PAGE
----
Published On: June 2, 2020Categories: CSR Trends

Author: Katie Dunlap

In today’s unpredictable world, corporate activism is becoming more acceptable, and expected, than ever before. The reality is the role of the Corporate Responsibility professional has changed drastically in the past year alone because of defining events. Before 2017, many CSR programs would have continued as planned without altering their strategy to uniquely focus on natural disasters or the political climate.

Tables Have Turned on CSR

We might not have included this section even one year ago, but now, it’s impossible not to! When creating a CSR program, it is important to consider your company’s comfort level with activism. That is to ask: when will your company feel comfortable speaking out? When will your CEO feel comfortable about speaking out? And how will they speak out?

It’s essential to recognize that this corporate activism is a culmination of the evolution of CSR. CSR has evolved into a business function, one aligned with corporate strategy, efficiencies and most notably values. Brands are expected to have strong values and consumers expect brands to act upon those values. The CSR culture often permeates a company and culture to the point that employees couldn’t imagine their company not taking a stance on certain issues that run counter to their corporate values. As brands continue this process of activism, they will begin to recognize that it is an opportunity for differentiation and a tool that allows employees to engage with purpose on an entirely different level than ever before.

Becoming an Activist

When thinking when and how your company would feel most comfortable activating around what they believe in, consider authenticity and also consider the level at which you will react: creating a conversation, taking a stand, or making a scene.

The key to successful activism is to respond authentically to whatever issue resonates with your company’s culture, operations, or brand. Your authenticity is established through both the level of activism that you respond with, as well as the communication used.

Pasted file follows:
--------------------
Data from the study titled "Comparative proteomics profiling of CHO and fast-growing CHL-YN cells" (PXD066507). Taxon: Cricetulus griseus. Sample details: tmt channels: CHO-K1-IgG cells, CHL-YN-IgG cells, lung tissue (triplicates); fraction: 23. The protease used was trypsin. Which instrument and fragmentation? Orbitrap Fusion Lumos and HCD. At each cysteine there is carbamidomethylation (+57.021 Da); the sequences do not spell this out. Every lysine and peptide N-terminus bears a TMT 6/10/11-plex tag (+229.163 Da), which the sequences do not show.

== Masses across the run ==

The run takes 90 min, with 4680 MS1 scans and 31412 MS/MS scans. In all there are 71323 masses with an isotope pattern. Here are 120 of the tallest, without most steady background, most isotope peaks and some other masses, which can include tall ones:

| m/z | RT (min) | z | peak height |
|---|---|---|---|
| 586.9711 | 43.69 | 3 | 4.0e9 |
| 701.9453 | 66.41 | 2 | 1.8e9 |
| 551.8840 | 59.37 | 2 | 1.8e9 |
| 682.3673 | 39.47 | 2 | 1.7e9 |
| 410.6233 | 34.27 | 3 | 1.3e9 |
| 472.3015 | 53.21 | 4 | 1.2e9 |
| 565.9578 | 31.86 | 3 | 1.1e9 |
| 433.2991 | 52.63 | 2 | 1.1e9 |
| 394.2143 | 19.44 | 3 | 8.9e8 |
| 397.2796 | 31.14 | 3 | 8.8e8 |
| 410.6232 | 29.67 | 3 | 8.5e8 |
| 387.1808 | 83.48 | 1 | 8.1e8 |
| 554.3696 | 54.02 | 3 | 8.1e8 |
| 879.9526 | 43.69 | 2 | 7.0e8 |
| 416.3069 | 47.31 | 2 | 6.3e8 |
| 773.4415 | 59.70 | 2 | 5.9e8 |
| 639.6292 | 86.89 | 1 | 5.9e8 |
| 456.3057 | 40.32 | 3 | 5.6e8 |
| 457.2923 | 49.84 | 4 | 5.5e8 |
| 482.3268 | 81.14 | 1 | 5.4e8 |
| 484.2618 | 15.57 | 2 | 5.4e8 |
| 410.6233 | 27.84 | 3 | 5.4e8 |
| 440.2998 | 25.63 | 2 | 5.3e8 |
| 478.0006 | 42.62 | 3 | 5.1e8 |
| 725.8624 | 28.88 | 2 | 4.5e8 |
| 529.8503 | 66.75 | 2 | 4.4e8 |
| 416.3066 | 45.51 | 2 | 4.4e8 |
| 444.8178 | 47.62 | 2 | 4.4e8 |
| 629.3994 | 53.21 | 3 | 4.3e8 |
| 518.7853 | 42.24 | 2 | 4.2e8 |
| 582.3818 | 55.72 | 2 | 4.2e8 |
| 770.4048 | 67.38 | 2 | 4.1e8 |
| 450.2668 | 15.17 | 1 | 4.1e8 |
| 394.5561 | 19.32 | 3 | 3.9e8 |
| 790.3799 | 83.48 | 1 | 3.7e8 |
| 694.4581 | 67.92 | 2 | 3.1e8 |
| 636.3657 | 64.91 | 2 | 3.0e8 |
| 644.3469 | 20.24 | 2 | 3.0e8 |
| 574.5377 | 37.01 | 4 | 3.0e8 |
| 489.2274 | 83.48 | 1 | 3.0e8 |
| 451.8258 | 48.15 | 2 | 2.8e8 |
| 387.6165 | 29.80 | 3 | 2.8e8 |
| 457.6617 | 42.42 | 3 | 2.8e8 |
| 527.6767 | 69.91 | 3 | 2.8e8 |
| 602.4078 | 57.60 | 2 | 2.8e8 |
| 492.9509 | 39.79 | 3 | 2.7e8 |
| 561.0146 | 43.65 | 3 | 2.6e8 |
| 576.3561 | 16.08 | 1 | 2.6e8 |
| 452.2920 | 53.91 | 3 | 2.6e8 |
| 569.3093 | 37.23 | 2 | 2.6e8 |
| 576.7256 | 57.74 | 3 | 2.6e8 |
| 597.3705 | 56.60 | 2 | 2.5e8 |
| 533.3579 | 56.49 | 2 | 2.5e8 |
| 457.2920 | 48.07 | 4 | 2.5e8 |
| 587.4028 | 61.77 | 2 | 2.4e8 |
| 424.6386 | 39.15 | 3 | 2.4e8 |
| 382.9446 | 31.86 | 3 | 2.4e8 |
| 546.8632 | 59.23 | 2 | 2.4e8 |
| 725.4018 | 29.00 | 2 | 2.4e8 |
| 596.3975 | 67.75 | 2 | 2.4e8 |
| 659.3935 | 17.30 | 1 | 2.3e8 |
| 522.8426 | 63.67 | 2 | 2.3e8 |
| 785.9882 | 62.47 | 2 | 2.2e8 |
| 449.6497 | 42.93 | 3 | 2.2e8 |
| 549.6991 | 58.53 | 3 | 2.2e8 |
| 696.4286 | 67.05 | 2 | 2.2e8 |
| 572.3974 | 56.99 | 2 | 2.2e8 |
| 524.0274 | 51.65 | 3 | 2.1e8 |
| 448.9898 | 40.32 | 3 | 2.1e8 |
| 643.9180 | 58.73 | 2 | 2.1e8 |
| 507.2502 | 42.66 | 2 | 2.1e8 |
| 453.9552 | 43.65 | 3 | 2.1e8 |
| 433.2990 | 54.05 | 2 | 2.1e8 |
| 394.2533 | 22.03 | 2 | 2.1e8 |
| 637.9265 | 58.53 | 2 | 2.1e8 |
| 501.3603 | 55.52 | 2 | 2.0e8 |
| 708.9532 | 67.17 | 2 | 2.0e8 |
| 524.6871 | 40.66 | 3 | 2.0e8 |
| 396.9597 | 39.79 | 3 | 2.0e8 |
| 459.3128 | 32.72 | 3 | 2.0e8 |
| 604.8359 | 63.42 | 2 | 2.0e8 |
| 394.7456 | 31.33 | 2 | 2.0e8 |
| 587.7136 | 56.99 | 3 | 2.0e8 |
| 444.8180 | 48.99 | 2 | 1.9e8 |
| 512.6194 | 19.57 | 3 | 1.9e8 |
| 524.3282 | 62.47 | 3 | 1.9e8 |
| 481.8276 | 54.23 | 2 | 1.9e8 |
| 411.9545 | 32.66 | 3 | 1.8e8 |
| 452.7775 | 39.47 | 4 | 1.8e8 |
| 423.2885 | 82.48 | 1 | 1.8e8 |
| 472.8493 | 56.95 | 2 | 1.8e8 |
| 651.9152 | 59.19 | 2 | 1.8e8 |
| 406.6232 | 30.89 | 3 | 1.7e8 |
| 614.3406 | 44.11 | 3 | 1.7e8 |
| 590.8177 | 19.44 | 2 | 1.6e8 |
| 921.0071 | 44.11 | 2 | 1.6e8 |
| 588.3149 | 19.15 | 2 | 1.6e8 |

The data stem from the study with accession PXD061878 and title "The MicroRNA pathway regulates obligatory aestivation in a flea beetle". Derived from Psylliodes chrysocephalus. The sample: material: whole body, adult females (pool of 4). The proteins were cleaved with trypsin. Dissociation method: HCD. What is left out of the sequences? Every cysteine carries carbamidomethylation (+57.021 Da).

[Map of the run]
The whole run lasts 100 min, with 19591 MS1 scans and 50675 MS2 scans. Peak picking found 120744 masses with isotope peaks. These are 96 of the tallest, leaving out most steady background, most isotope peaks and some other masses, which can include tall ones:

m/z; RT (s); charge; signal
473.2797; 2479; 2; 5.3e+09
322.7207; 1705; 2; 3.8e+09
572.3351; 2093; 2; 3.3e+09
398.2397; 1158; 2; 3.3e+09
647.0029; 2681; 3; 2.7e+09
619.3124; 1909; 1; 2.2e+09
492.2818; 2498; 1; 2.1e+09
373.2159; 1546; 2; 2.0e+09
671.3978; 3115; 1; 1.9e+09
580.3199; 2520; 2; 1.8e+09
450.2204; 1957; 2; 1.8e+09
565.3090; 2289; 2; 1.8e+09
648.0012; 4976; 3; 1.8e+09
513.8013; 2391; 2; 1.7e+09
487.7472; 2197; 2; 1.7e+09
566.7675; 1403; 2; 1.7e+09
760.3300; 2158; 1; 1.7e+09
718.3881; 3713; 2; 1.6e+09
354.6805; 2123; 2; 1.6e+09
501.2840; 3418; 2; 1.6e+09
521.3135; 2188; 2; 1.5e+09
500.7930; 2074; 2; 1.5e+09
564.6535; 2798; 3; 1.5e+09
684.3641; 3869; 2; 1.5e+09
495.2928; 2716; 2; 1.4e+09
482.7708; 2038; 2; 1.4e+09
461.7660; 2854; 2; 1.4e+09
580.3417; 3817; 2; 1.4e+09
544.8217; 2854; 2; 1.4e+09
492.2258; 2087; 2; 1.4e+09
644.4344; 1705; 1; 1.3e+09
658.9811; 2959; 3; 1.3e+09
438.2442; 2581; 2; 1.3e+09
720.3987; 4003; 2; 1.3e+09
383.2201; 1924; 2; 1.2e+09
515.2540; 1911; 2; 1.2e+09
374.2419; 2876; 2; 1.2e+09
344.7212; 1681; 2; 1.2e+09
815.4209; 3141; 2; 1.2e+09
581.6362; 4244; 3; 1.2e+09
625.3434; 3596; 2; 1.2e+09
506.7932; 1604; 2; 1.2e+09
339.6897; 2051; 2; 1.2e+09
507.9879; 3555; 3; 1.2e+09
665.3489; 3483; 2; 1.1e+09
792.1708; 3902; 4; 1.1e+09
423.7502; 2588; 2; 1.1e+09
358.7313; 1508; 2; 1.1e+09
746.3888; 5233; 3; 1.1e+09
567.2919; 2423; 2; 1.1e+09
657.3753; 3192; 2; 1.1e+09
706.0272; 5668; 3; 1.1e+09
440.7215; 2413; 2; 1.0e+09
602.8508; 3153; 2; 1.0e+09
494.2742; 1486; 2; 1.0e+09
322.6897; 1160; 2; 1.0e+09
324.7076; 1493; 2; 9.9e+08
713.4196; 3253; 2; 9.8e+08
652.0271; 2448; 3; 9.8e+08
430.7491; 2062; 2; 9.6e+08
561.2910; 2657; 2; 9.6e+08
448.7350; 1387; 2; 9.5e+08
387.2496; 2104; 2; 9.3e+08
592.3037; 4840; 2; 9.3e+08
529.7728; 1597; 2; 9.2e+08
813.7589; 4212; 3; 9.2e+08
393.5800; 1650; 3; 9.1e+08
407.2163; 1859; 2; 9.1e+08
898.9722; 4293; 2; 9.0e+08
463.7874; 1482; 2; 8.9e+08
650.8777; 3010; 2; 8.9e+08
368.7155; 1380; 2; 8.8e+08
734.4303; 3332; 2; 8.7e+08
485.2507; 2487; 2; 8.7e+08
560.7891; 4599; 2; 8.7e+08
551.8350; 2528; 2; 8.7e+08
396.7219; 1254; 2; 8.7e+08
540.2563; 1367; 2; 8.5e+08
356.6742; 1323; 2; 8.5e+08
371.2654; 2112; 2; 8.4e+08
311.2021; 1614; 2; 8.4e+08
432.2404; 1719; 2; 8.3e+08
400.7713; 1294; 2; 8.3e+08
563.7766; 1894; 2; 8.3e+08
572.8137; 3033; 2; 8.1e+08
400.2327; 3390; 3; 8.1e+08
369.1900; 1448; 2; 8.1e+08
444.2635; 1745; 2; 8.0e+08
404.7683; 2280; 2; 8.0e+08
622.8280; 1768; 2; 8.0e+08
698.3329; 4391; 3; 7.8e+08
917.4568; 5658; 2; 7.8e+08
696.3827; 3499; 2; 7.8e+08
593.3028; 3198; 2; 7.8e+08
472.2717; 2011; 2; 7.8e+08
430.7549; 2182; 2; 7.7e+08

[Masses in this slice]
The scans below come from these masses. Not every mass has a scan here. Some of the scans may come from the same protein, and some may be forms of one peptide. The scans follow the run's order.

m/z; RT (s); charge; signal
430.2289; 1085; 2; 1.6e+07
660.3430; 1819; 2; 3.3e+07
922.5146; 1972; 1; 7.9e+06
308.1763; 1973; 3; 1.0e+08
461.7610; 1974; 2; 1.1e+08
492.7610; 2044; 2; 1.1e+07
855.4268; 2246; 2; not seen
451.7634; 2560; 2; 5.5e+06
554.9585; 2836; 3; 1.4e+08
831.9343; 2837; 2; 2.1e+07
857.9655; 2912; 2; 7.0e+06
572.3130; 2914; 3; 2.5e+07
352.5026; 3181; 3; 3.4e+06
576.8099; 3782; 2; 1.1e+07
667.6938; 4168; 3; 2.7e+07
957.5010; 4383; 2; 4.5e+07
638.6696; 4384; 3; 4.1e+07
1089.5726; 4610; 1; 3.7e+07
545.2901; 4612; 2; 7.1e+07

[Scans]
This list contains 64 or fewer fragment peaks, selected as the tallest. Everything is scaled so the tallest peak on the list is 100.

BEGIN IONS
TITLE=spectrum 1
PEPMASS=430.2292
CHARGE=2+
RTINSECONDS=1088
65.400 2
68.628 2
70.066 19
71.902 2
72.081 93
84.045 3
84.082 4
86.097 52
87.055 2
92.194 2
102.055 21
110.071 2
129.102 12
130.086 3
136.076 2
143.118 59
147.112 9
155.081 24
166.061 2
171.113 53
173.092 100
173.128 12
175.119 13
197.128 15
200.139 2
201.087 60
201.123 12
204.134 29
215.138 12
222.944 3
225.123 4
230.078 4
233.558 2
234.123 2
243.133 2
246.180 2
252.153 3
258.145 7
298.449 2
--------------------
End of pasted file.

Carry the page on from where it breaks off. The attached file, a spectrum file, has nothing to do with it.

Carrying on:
The first level of activism is recognizing an issue and beginning the conversation. Nike has a long history of beginning conversations surrounding women’s equality in sports – like their “Make Yourself” campaign. This step allows brands to engage at a level that they feel comfortable, but also connect brands to consumers and show customers that they are aware of the topic.

The next level of corporate activism is taking a stand. CVS Health also has a long history of taking stands. In 2014, CVS took a stand, ceasing to sell tobacco in their stores. They furthered their commitment to changing the company name from CVS Caremark to CVS Health – showing the world their intentions. And finally, just this January, CVS announced that they will stop digitally altering photographs used in-store and online to help create a healthier and more realistic environment for young women. Those that are altered will be marked as such. Taking a stand is certainly a higher risk. There’s a chance that you may alienate potential consumers because of the side chosen, but if you know your audience, they should more strongly identify with your brand than ever before.

Lastly, in terms of activism, a brand can choose to take a stand AND cause a scene! Earlier this year, UNICEF went to an extreme – parking 27 buses in the streets of New York City, effectively stopping traffic in order to advocate for the 27 million students currently missing school due to war and conflict. The buses also had statistics written on them that were meant to educate the UN General Assembly who was in town that week. When a brand makes a scene, it is an elevation in commitment. Not only has the brand taken a stand, but it has blasted that stand out for the world to see.

Certainly, this can be risky. When a brand risks upsetting a large part of the population, they can face criticism due to these actions. But if they are acting from a place of authenticity and in accordance with the brand’s values, their target audience will likely be supportive of the message and become more brand-loyal as a result.

If your company has yet to engage with CSR through this lens of activism, and you’re wondering where to start:

  • Establish your company’s values. No matter what, corporate activism must be authentic and values-driven.
  • Build on the values that run so deeply that key stakeholders, employees, and consumers would expect action from the company.
  • Measure the level of response your company would be comfortable with and your consumers would view as an authentic response.
  • Monitor the news for events in that space, whether it’s environmental, political, or social.

Or download our easy-to-use Corporate Activism Workbook from our comprehensive CSR Toolkit to help get you started with building your new strategies!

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